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C ROWDFUNDING FOR S MALL B USINESS February 21, 2013 Rassul Zarinfar, Founder of Buffalo Bayou Brewing Company www.buffbrew.com Travis Crabtree Looper.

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Presentation on theme: "C ROWDFUNDING FOR S MALL B USINESS February 21, 2013 Rassul Zarinfar, Founder of Buffalo Bayou Brewing Company www.buffbrew.com Travis Crabtree Looper."— Presentation transcript:

1 C ROWDFUNDING FOR S MALL B USINESS February 21, 2013 Rassul Zarinfar, Founder of Buffalo Bayou Brewing Company www.buffbrew.com Travis Crabtree Looper Reed & McGraw, P.C. www.lrmlaw.com www.emedialaw.com

2 Outline I.Capital Structure is like a Car – What options make sense for you? – When does crowd-funding add value, and how? II.Investors are Business Partners You Can’t Divorce – Who should you be looking for? – How will you find them? – & What do you say when you do? III.Tactics: Structuring the Deal – What laws should I be worried about? – How much should you ask for? – How many people & how much each? IV.The JOBS Act: How Crowd-Funding Will Change

3 Capital Structure is Vehicle What vehicle should I buy for my company? Capital Structure is the vehicle for your strategy It Can Add Value Business partners know things you don’t! The right structure can help add more capital as you grow It Can Destroy Value Lawsuits over who deserves what Short-term decisions to pay debts or buy out partners Every decision depends on the business model, especially financing

4 A Refresher on Debt vs. Equity DebtEquity They own nothing You control everything, banks can’t vote, only repossess You pay a fixed amount back, no matter how you do So then… which one of these is: ? They own assets & rights to future cash flows Democracy: shareholders vote on certain decisions You more you make, the more you pay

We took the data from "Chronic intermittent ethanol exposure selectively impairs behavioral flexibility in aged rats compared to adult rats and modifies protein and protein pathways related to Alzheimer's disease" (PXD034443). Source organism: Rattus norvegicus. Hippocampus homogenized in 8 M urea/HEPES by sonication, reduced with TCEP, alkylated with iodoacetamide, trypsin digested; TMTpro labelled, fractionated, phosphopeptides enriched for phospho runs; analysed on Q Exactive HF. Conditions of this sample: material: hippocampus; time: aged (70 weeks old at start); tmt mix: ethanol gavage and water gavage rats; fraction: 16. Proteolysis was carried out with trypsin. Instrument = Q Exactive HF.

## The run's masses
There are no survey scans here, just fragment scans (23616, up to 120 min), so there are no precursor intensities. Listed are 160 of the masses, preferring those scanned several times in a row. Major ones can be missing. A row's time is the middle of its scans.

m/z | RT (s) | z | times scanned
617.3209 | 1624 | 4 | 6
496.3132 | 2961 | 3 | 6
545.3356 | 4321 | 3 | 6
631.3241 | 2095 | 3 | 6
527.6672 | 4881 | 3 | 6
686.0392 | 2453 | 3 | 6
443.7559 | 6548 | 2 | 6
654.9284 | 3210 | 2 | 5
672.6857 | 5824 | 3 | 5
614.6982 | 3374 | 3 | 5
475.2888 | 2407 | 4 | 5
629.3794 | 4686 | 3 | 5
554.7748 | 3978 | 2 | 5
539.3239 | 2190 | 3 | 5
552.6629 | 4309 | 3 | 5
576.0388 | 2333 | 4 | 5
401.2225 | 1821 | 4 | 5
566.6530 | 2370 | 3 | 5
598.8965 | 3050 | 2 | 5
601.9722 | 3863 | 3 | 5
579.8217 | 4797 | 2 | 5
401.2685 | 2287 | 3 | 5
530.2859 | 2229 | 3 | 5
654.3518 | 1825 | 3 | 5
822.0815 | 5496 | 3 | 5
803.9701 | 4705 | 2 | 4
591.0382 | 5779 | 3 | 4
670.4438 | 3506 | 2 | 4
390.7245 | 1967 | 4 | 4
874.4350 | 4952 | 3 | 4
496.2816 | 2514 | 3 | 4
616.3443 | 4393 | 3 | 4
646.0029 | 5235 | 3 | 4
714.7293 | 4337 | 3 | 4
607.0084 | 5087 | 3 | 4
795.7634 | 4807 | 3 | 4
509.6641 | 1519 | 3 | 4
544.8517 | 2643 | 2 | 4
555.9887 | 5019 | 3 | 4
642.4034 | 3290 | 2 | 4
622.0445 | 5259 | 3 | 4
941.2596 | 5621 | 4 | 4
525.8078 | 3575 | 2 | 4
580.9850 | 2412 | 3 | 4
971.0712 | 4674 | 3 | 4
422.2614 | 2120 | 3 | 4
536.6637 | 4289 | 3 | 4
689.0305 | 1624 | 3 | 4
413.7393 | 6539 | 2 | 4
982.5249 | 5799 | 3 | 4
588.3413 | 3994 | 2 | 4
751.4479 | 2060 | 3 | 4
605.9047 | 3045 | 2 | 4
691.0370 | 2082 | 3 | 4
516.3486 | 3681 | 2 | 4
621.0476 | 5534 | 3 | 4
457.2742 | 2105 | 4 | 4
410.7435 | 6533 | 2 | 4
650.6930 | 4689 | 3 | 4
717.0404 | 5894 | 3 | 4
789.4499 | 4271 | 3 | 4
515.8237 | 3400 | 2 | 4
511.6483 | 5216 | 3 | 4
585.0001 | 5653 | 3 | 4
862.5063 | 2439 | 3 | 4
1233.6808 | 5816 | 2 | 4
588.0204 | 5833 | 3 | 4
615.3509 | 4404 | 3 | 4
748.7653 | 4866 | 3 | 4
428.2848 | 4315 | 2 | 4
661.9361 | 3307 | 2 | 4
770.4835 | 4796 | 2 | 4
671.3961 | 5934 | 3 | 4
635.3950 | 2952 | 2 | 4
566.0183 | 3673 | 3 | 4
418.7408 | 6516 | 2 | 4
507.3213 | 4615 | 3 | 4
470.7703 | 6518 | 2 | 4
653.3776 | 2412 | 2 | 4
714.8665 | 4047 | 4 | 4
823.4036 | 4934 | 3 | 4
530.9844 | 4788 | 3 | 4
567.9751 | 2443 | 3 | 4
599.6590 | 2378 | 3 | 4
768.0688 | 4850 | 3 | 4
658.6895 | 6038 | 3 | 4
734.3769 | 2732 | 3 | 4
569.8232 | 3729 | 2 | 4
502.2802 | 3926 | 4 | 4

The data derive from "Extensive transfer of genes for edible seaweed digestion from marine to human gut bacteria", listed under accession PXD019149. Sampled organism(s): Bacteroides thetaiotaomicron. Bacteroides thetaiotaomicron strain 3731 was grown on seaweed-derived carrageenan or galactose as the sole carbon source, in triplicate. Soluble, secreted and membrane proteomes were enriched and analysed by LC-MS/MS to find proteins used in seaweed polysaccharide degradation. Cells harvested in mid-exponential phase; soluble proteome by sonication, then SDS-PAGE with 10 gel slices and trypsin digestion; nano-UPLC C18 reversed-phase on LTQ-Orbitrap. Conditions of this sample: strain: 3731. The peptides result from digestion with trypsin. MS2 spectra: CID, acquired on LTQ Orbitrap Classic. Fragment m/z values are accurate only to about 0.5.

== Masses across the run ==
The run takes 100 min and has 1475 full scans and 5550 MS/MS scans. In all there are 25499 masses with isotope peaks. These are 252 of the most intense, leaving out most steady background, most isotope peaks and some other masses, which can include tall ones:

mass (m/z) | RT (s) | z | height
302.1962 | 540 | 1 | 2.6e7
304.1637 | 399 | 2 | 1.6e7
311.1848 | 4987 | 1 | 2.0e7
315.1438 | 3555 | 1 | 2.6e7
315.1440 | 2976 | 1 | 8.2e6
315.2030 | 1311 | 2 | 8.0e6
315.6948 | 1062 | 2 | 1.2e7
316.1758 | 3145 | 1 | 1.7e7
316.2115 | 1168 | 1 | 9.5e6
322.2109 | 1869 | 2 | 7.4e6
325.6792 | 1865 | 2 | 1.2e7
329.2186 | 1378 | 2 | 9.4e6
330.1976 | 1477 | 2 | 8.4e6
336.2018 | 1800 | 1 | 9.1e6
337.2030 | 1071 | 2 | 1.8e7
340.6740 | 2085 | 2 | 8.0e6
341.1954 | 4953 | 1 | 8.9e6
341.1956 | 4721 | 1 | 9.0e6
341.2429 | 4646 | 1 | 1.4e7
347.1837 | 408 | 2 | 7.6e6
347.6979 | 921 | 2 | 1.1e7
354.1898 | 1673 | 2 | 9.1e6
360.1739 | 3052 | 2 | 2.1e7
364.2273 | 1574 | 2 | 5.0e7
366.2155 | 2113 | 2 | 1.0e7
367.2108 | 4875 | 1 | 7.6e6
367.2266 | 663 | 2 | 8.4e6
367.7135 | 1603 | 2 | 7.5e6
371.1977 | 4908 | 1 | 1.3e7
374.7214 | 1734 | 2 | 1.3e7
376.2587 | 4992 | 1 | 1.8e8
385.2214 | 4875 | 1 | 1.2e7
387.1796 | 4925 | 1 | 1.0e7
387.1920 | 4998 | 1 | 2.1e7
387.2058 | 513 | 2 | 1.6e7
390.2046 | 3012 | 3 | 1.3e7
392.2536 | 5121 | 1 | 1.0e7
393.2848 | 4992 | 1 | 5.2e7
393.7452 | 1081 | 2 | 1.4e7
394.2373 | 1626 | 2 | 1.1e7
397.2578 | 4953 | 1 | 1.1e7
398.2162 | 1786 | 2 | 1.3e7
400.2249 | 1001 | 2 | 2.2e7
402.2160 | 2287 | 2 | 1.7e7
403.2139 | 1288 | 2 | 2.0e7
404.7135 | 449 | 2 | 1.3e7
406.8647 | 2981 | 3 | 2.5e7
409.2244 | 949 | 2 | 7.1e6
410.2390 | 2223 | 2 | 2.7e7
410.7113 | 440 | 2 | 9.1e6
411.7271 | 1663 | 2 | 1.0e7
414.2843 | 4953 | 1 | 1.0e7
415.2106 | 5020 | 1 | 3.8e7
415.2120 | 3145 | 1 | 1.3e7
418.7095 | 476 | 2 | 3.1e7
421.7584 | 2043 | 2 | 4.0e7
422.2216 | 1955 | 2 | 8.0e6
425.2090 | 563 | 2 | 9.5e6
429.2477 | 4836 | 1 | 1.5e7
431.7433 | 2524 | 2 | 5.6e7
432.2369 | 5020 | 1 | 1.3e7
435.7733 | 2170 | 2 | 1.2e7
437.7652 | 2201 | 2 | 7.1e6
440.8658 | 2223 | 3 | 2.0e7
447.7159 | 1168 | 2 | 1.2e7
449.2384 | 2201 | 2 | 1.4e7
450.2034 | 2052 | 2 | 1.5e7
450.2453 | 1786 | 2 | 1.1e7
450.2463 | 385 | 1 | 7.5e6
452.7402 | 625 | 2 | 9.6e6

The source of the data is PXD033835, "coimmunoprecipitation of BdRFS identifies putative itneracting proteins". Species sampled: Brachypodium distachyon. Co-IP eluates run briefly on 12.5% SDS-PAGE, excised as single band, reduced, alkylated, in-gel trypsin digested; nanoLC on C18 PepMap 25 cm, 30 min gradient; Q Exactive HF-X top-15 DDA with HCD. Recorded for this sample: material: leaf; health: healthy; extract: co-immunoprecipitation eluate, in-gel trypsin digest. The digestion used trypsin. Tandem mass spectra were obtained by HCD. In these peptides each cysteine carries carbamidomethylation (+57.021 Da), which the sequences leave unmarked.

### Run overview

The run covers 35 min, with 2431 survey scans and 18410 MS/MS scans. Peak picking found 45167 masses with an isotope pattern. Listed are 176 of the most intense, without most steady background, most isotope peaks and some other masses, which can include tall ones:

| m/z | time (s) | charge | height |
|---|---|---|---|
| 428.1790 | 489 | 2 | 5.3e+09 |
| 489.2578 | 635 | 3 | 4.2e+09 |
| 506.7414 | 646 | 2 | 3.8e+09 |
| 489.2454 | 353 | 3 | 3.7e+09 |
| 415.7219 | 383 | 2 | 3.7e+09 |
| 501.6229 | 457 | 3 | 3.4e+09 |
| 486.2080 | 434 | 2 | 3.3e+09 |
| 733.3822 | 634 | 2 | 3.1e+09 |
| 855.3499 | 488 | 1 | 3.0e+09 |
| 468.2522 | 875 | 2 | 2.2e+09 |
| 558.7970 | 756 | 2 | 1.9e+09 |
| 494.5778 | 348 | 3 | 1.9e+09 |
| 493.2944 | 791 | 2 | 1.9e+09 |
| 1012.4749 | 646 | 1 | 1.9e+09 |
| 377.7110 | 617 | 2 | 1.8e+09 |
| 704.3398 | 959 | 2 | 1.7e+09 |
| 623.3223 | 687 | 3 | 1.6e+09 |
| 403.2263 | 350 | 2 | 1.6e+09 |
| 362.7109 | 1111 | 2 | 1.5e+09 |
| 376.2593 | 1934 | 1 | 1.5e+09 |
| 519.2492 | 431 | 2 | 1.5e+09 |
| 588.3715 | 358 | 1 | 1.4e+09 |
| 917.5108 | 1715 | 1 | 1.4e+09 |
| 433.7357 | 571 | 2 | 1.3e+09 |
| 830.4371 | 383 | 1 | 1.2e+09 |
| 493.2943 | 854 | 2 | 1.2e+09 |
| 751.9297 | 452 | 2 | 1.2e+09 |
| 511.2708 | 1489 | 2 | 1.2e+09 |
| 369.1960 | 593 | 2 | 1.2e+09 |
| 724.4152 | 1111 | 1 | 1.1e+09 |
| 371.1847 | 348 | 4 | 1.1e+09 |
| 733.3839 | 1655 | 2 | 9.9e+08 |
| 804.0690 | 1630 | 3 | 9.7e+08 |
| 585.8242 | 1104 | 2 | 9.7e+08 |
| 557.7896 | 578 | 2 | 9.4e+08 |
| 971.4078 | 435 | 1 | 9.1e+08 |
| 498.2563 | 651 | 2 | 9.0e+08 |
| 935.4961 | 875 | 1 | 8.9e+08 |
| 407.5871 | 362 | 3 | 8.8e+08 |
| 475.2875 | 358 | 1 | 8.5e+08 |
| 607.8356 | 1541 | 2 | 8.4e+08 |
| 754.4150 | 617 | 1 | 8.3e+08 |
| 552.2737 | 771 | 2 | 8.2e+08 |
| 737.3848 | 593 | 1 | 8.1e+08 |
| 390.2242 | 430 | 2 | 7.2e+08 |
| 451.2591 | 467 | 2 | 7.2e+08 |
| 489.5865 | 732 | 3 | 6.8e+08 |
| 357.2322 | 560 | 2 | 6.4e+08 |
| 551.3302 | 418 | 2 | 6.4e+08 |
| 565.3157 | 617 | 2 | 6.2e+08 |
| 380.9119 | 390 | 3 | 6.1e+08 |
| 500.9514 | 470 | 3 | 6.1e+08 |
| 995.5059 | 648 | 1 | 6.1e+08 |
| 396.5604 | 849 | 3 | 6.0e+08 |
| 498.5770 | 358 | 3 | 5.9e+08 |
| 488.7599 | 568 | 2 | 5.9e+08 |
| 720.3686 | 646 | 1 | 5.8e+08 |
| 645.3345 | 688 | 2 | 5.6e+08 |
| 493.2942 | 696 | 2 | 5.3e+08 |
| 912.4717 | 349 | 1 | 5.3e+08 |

5 How Many Investors Should I Have? A few put in a lot A lot put in a little Vs. How complex is the deal? What’s the product/service? Will you need more funding later? What value will each investor bring? Questions to consider:

6 How Many Investors Should I Have? Personal FundsBank LoansAngel / VCCrowd-Funded What does the deal look like? You use your savings You get a loan A lot of $ from a few people A little $ from a lot of people Cash Considerations You get all $$$ After you pay debt, you get all $$ You split $ with a few people You split $ with a lot of people ControlYou = 100% (if current) Split, and they might control Decentralized democracy Skill SetLone Wolf Board of AdvisorsCommunity The cynical take You’ve gambled everything You’re drowning in debt One person controls your life You’re a professional cat herder

7 Crowd-Funding Has Worked for Me Positives – Experts I can call on – Extensive Social Networks for a Social Product – Connections throughout the community – Easy Access to Capital: “Dry Powder” Negative – Herding Cats – Simplistic equity for semi- sophisticated investors – Lots of feedback over minutiae – Lots & lots of phone calls – Herding Cats – Fiduciary Responsibility Social Networks Sell Beer Simple Deal Terms Simple Business to Understand My Situation: Highly-Skilled Friends

8 © Looper Reed & McGraw, P.C. Fiduciary  Corporate officers and agents owe a fiduciary obligation to the corporation. See, e.g., Poe v. Hutchins, 737 S.W.2d 574, 579 (Tex. App. – Dallas 1987, writ ref. n.r.e.).  The officers and directors are individually liable for fraudulent or tortious acts committed while in the service of their corporations. See Hyman Farm Service v. Earth Oil and Gas, 920 S.W.2d 452, 455 (Tex.App.–Amarillo 1996, no writ).

9 © Looper Reed & McGraw, P.C. Fiduciary- the jury question Did Don Davis comply with his fiduciary duty to Paul Payne? To prove he complied with his duty, Don Davis must show— 1.the transaction[s] in question [was/were] fair and equitable to Paul Payne; and 2. Don Davis made reasonable use of the confidence that Paul Payne placed in him; and 3. Don Davis acted in the utmost good faith and exercised the most scrupulous honesty toward Paul Payne; and 4. Don Davis placed the interests of Paul Payne before his own, did not use the advantage of his position to gain any benefit for himself at the expense of Paul Payne, and did not place himself in any position where his self-interest might conflict with his obligations as a fiduciary; and 5. Don Davis fully and fairly disclosed all important information to Paul Payne concerning the transaction[s]. Answer “Yes” or “No.” Answer: _________

10 Equity Investors are business partners you can’t divorce Don’t take money carelessly II.